Radiological protection of human vs. non-human biota

Radiation protection is almost as old as the discovery of radioactivity itself. The field has known quite some transformations. The evolution shows that apart from the technical aspects, radiation protection inherently involves ethical choices. There is an interaction between methodological and normative assumptions at play. One illustration of this interaction can be found in efforts to broaden the traditionally antropocentric rationale for radiation protection towards inclusion of non-human biota.

Previous projects

• Environmental valuation of radiation risks to non-human biota from routine discharges at NPPs

In the framework of a project sponsored by Electrabel (GDF-SUEZ) aiming at assessing the environmental exposure and associated risk to non-human biota from liquid discharges from the Belgian Nuclear Power Plants (NPPs), it was also asked to attribute a monetary value to the potential radiological impact on the environment.

Research questions

We distinguished three research questions to answer this call:

  1. Firstly, what ecosystem services are provided in the potentially affected areas and how could they be damaged by the NPP liquid discharges? The main challenges in answering this question lay in the fact that ecosystems and their services are characterized by enormous dynamic complexity in which causal relationships are often subject to scientific uncertainty.
  2. The second question addresses what these ecosystem services and the potential damage are worth. Answering this question requires a multidisciplinary approach (economy, politics, ethics…). It is challenged by the fact that many natural environmental goods and services are not subject to market transactions and by the inherent subjectivity of valuation.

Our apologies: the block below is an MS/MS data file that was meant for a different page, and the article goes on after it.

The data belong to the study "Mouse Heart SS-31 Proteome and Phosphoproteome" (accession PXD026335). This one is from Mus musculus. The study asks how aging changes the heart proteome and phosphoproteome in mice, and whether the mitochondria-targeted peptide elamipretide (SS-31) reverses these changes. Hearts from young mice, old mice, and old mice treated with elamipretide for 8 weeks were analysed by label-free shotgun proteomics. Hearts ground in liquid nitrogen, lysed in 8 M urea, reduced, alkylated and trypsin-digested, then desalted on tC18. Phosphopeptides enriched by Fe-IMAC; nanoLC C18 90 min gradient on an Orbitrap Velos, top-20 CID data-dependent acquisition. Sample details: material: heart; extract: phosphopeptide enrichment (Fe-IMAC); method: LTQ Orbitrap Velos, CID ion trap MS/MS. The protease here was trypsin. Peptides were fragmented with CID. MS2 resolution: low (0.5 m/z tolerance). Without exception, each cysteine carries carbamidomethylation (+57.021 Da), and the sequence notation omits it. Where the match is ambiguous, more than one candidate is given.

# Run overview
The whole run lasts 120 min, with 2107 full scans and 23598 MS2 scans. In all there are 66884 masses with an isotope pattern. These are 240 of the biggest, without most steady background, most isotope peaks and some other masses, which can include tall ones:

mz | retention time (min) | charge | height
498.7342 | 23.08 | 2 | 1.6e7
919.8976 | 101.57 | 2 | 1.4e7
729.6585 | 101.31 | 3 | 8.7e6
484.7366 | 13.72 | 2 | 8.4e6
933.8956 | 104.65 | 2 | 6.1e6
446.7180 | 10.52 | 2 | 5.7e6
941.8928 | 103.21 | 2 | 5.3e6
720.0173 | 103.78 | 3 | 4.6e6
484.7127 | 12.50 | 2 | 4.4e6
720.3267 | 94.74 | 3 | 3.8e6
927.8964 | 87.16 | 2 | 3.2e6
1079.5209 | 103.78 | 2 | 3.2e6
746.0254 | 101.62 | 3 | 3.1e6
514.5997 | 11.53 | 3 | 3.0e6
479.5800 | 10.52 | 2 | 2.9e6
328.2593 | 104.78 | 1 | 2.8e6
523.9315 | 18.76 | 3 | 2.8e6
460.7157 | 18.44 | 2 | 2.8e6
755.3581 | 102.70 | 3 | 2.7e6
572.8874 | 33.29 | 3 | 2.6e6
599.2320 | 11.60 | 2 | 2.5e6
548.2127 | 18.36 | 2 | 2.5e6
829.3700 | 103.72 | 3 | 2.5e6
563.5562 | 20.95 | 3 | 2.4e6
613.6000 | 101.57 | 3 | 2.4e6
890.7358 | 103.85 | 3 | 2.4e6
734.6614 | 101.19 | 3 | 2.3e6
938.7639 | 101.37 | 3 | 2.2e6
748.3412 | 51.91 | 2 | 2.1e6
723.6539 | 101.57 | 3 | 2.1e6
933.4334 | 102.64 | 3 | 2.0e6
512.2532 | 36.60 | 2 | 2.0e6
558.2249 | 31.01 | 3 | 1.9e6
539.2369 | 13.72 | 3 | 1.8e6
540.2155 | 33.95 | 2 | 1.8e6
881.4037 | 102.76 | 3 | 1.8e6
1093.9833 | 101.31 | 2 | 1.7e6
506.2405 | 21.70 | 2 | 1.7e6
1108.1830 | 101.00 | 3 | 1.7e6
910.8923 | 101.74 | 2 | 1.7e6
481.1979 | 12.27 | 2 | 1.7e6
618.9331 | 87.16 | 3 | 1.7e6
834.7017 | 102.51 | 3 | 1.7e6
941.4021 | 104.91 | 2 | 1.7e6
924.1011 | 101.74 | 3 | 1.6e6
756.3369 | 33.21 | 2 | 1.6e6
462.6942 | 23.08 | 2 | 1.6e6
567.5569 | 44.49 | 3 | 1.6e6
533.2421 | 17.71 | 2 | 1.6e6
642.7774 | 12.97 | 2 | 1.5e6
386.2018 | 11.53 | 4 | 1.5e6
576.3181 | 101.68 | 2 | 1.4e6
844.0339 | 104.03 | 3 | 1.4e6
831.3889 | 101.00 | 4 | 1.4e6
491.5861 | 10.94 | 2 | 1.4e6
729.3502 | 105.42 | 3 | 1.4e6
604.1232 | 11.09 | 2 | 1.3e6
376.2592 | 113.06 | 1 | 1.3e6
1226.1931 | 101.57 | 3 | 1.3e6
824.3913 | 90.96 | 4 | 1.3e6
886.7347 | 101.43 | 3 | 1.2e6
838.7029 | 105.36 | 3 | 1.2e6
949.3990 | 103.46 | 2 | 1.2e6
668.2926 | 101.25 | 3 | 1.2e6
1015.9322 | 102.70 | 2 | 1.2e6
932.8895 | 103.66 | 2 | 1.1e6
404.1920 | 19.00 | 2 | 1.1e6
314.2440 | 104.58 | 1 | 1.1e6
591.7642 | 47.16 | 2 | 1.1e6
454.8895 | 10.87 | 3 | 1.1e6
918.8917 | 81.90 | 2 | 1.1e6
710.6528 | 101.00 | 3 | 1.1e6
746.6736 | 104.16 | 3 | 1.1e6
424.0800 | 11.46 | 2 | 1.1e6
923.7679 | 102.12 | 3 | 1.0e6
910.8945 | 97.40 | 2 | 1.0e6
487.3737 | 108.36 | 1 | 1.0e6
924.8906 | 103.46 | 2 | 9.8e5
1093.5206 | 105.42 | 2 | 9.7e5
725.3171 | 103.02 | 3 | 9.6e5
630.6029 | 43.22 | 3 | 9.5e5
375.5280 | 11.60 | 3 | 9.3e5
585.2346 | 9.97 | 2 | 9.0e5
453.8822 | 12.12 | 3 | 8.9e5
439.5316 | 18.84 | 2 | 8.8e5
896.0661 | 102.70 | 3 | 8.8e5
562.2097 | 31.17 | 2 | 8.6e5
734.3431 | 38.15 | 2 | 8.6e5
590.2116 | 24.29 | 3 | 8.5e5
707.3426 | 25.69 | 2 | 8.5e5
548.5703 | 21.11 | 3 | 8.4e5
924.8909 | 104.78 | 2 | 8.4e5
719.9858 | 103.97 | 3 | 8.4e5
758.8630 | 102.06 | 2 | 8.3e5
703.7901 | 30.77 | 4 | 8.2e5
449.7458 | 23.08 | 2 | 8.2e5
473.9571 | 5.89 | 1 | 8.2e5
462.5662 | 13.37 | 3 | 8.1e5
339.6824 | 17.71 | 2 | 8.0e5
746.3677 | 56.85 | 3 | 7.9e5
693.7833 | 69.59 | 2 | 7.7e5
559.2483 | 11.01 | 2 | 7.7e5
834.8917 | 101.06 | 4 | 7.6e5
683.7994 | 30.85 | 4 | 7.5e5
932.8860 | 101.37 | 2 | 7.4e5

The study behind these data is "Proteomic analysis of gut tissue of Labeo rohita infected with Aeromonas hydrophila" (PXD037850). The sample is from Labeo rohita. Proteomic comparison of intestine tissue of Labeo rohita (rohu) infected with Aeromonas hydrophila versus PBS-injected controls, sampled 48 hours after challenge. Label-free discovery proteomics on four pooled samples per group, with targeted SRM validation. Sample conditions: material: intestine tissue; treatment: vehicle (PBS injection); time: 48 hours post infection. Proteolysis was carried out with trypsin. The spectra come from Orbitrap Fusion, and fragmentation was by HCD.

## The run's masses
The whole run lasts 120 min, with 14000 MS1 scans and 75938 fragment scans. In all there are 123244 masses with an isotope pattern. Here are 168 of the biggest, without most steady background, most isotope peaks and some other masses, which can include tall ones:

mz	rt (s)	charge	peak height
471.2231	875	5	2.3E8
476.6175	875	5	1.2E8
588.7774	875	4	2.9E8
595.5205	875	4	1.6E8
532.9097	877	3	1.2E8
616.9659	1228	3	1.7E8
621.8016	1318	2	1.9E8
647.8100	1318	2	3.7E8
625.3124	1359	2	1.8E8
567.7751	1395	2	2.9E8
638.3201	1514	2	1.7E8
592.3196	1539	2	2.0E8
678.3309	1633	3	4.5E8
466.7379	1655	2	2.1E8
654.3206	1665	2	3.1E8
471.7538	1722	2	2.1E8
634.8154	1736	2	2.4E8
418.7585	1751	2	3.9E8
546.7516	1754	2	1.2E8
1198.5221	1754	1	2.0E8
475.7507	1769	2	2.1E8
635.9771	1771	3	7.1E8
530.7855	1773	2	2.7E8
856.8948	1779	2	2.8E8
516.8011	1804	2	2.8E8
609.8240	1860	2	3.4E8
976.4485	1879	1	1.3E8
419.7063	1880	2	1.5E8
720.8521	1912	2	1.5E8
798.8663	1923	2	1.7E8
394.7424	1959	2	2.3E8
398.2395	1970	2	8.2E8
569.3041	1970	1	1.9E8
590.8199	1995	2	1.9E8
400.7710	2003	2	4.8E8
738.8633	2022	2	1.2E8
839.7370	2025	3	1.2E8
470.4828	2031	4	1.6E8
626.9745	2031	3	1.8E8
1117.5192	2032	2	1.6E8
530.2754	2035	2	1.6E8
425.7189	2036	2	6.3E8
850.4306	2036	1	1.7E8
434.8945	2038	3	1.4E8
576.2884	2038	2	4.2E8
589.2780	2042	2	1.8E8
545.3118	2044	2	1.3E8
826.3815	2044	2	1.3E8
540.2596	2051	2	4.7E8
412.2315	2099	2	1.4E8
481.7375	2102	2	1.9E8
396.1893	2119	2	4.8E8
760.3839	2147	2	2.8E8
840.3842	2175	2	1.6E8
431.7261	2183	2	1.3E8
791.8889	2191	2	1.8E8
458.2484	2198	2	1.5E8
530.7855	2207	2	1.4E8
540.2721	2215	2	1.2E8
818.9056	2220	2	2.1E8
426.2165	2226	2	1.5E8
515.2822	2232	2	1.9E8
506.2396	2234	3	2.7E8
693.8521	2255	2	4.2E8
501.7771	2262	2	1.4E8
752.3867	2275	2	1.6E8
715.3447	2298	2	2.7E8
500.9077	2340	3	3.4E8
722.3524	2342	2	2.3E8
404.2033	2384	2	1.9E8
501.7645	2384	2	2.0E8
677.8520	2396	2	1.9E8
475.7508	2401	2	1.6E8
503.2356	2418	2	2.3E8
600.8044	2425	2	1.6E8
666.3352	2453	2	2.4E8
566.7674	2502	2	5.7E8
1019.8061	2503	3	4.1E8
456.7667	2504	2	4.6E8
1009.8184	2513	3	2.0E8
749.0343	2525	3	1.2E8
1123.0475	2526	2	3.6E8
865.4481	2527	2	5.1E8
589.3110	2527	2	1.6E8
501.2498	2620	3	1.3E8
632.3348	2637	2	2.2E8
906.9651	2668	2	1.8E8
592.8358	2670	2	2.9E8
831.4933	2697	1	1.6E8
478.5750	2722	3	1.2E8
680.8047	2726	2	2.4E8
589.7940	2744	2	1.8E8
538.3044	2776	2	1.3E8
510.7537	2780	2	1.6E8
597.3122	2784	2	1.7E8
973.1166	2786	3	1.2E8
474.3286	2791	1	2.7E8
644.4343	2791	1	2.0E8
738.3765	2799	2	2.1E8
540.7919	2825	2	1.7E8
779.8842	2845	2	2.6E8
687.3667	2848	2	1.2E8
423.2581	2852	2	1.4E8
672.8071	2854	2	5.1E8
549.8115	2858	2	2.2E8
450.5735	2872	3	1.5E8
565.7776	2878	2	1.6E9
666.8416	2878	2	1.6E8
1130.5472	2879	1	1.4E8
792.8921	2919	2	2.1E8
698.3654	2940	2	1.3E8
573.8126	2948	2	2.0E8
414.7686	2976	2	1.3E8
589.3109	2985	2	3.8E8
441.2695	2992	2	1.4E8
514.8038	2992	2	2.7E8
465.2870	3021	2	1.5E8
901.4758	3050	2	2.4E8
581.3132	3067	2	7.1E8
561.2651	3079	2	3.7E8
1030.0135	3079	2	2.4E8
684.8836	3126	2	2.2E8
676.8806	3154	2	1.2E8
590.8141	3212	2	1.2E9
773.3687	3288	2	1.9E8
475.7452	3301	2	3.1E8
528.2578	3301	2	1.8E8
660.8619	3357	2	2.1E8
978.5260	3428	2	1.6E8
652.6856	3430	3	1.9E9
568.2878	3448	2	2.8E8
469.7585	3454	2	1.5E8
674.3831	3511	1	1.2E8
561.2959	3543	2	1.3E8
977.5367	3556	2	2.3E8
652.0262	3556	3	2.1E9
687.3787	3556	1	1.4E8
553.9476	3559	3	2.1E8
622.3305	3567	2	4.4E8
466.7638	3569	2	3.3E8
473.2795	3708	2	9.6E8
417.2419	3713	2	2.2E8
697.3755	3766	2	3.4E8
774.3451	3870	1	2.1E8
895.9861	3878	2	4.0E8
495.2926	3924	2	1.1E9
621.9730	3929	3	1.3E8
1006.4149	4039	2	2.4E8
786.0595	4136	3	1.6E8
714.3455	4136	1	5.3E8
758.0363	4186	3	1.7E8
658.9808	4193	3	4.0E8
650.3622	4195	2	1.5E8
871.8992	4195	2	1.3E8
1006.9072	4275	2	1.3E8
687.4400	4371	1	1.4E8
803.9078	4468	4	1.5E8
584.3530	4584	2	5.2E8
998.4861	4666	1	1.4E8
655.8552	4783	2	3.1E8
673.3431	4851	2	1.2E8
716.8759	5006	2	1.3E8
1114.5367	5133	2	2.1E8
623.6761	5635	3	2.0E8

3. A third, overarching question thus becomes to investigate how in fact we gather and evaluate the information for both former parts. Answering this question shows how often hidden underlying limitations and assumptions are reflected in the methods environmental risk assessment and radiation protection apply.

Conclusion

We concluded that the rationale of environmental valuation carries with it the potential to enhance the inclusiveness and transparency of environmental decision-making. However, current environmental risk assessment frameworks need to be further developed and existing methods of environmental valuation further investigated to allow this rationale to be realized in practice. In this context, the research also provides a reflection on the potential integration of the non-human and human radiation protection, with a focus on the evaluation of the respective epistemological and ethical aspects, in particular knowledge gaps and framework assumptions.

More information: Environmental valuation: http://publications.sckcen.be/dspace/handle/10038/7040

Contact: Schröder Jantine